The House Education Committee advanced schools chief Sherri Ybarra’s in-person learning bill Thursday morning following weeks of tough debate inside and outside the Statehouse.
Ybarra’s House Bill 175 encourages school districts and charter schools to offer in-person instruction to the greatest extent possible during an emergency.
“The overwhelming guidance has been that whenever and wherever possible our students should be in the classroom with their teachers, support staff and their peers,” Ybarra told legislators Feb. 8.
Ybarra has shown up in person at House Education at least three times to push her in-person learning bill. She began working on it last year after hearing from parents and constituents who were frustrated with online learning and school closures during the coronavirus pandemic.
“I appreciate the strong statement of support for in-person learning by the superintendent,” said Rep. Julie Yamamoto, a Caldwell Republican and retired principal.
Ybarra has said she believes it’s the most important education bill the committee will hear all year. But several legislators — especially those who also support in-person learning — have questioned language and definitions in the bill and suggested it doesn’t have enough teeth in it.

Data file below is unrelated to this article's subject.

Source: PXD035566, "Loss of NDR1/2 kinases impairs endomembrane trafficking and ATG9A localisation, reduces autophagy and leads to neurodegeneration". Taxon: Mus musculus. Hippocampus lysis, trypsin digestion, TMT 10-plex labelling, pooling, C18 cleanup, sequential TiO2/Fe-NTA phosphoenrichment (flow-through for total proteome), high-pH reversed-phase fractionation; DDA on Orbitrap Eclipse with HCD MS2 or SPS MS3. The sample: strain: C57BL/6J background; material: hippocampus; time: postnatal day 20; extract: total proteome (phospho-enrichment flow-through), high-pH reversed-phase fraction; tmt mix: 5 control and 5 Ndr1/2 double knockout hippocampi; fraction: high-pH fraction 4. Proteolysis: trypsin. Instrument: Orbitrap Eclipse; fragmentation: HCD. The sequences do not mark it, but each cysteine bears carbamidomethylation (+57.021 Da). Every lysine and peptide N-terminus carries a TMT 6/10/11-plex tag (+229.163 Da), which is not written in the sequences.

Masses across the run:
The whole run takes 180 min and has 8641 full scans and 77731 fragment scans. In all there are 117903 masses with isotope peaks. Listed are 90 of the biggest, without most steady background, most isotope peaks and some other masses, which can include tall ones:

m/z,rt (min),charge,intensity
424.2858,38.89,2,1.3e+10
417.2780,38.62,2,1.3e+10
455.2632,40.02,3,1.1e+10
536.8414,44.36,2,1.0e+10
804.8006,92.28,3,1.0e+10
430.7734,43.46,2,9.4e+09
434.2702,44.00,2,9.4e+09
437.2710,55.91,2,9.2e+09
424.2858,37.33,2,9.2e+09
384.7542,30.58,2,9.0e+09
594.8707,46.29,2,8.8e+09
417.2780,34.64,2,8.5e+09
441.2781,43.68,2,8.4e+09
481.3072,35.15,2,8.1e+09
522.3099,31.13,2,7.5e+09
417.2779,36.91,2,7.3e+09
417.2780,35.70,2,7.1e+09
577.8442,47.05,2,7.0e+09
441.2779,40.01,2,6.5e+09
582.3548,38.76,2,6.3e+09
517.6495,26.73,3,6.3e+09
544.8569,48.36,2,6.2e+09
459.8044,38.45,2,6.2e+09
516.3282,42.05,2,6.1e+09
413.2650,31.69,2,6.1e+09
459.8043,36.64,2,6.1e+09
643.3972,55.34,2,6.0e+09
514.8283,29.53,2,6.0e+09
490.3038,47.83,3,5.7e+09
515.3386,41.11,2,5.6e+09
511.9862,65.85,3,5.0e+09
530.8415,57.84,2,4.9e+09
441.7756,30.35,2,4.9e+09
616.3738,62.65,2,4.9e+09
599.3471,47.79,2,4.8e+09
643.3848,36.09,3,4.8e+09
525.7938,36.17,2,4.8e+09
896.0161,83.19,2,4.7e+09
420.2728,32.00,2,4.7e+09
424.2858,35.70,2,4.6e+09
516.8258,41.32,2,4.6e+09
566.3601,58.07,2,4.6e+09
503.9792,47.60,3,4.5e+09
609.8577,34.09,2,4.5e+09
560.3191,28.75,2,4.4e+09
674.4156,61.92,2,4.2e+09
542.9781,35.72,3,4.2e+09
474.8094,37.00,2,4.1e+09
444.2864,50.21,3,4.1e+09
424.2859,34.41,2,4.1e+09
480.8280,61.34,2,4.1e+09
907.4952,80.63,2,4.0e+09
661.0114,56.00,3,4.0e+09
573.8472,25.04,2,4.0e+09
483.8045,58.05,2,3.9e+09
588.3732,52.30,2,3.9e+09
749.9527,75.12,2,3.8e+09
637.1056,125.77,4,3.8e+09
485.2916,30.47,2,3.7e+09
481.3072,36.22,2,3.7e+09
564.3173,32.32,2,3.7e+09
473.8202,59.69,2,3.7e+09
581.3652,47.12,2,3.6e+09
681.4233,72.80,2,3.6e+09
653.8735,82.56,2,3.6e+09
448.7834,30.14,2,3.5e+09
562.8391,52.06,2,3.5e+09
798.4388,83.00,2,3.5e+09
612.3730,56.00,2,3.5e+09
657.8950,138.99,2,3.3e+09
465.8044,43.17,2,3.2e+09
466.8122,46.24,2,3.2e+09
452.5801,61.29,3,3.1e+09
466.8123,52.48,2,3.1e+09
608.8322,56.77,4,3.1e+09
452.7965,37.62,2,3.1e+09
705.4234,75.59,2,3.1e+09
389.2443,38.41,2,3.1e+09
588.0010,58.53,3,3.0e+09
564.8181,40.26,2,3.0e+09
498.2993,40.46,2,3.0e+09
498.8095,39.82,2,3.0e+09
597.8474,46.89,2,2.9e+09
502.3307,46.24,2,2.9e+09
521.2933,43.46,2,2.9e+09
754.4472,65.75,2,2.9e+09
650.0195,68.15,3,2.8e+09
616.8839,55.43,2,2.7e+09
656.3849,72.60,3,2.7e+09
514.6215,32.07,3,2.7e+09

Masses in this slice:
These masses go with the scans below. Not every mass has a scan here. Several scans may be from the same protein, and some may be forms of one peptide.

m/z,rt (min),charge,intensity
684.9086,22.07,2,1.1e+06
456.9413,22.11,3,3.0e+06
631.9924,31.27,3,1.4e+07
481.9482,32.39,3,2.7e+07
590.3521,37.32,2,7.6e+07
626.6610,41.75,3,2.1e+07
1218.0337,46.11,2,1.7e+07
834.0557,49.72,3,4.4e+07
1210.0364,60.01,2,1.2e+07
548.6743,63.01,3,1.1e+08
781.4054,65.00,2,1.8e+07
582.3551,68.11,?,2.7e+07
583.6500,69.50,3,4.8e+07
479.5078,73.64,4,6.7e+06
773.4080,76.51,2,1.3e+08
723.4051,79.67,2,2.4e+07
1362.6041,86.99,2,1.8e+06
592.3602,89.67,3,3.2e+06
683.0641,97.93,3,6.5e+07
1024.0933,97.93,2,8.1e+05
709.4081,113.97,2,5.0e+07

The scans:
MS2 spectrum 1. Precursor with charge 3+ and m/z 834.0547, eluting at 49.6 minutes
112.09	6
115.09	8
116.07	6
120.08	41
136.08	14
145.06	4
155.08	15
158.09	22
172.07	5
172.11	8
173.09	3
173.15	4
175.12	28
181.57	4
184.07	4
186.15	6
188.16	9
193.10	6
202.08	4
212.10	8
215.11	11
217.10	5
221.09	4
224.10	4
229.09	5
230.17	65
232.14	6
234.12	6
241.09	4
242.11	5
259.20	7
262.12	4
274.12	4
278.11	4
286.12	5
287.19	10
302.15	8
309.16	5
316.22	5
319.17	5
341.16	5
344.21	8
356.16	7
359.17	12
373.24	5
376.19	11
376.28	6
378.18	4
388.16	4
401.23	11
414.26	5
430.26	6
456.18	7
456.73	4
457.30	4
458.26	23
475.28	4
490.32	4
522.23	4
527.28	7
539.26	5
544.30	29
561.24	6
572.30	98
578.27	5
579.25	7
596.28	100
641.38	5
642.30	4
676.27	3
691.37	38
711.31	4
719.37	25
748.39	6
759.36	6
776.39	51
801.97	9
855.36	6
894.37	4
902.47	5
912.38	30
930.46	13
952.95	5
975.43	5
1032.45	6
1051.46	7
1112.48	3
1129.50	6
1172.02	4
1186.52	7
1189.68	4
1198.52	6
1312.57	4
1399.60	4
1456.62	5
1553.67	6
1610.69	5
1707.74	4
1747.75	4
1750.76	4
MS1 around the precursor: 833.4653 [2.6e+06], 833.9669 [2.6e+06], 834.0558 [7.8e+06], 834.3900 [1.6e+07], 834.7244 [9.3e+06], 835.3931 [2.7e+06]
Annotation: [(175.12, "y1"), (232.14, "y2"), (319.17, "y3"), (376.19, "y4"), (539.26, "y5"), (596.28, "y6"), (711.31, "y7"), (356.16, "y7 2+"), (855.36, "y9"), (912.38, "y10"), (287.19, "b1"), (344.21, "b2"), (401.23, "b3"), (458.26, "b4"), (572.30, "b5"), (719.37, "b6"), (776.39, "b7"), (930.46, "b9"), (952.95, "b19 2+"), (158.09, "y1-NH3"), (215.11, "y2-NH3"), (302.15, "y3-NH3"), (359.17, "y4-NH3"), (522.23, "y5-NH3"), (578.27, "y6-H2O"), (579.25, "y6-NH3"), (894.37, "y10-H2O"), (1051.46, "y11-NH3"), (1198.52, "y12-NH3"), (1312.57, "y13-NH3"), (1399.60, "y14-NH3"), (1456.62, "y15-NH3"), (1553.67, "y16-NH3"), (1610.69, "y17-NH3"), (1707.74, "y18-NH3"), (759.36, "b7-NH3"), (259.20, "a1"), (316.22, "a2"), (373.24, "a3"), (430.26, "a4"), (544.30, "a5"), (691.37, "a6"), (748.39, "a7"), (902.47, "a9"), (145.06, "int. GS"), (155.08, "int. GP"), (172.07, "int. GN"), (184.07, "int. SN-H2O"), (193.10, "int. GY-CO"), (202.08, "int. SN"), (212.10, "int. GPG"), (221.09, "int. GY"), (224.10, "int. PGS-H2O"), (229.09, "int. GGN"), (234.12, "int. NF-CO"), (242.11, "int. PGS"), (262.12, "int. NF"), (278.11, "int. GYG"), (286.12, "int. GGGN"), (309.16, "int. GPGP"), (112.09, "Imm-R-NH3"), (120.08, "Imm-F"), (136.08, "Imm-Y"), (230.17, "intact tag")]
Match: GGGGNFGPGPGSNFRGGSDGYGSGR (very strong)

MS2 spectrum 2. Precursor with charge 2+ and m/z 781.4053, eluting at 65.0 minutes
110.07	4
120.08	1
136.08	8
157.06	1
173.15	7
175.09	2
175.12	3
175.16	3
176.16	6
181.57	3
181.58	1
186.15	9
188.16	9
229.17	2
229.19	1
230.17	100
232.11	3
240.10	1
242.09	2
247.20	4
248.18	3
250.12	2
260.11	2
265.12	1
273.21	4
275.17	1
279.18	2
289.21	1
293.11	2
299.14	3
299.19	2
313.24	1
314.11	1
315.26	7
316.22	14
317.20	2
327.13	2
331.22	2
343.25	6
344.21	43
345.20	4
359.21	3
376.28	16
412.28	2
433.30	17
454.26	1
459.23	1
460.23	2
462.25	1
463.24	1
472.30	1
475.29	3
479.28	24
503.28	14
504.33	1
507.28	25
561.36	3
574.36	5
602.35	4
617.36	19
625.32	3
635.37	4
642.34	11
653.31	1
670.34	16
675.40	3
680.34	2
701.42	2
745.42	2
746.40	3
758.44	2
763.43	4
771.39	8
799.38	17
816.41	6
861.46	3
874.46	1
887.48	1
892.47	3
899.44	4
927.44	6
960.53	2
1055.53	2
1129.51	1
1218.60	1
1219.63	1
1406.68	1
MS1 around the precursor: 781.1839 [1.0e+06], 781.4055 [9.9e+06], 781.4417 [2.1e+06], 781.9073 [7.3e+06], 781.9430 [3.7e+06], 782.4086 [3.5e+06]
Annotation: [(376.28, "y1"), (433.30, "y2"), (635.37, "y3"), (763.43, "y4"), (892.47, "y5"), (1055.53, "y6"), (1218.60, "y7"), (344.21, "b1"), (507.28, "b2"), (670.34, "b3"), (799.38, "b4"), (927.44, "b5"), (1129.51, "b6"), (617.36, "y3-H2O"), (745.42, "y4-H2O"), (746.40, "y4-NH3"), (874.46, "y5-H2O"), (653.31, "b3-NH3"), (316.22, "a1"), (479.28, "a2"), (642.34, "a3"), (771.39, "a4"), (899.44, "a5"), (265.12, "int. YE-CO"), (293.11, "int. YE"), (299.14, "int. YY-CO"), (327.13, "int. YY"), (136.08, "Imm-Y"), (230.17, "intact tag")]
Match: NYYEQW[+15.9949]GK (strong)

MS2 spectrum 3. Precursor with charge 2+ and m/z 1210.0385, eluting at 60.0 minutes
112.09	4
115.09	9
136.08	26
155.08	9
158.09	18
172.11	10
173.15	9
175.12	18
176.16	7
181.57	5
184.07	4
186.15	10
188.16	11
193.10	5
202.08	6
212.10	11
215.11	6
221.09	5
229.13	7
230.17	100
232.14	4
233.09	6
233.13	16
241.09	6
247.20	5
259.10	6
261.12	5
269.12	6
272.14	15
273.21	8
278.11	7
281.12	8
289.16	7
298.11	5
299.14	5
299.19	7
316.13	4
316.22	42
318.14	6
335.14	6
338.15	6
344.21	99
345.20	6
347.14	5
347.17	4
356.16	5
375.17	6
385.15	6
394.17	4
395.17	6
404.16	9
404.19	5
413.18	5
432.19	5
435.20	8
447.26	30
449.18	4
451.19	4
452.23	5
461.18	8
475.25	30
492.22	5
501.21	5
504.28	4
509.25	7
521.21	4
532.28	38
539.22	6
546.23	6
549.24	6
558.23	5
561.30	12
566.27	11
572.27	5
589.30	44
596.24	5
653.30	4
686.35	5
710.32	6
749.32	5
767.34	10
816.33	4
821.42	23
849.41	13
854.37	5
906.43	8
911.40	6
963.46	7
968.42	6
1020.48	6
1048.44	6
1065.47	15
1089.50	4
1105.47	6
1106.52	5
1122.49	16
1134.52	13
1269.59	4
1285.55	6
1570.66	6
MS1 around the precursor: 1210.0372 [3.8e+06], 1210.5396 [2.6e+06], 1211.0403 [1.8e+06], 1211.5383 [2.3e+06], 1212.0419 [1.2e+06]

It’s been a long road for Ybarra to get her bill out of committee:
- She worked on the bill and began promoting it before the session.
- A group of school superintendents voiced concerns with an early draft of the bill.
- House Education unanimously killed the first draft bill of the proposal when Ybarra brought it for an introductory hearing Feb. 8.
- Ybarra rewrote the bill.
- Ybarra met remotely with the school superintendents who opposed it to discuss their concerns. They agreed to remain neutral on the rewritten bill.
- Deputy Superintendent Marilyn Whitney steered the rewritten bill through its introductory hearing Feb. 15
- House Education held a hearing on the rewritten bill Feb. 19 but voted to hold the bill until today.
In the end, House Education voted 10-5 to advance the bill Thursday.
Although the bill is back on track, this is still the beginning portion of its legislative journey. It heads next to the House floor with a recommendation it passes. If the House passes it, it would then be sent to the Senate Education Committee for consideration.
This is at least the fourth major bill on in-person learning this session. On Wednesday, House Education introduced a new bill to allow parents to pull their students out of schools that don’t reopen and then receive a payment from the state.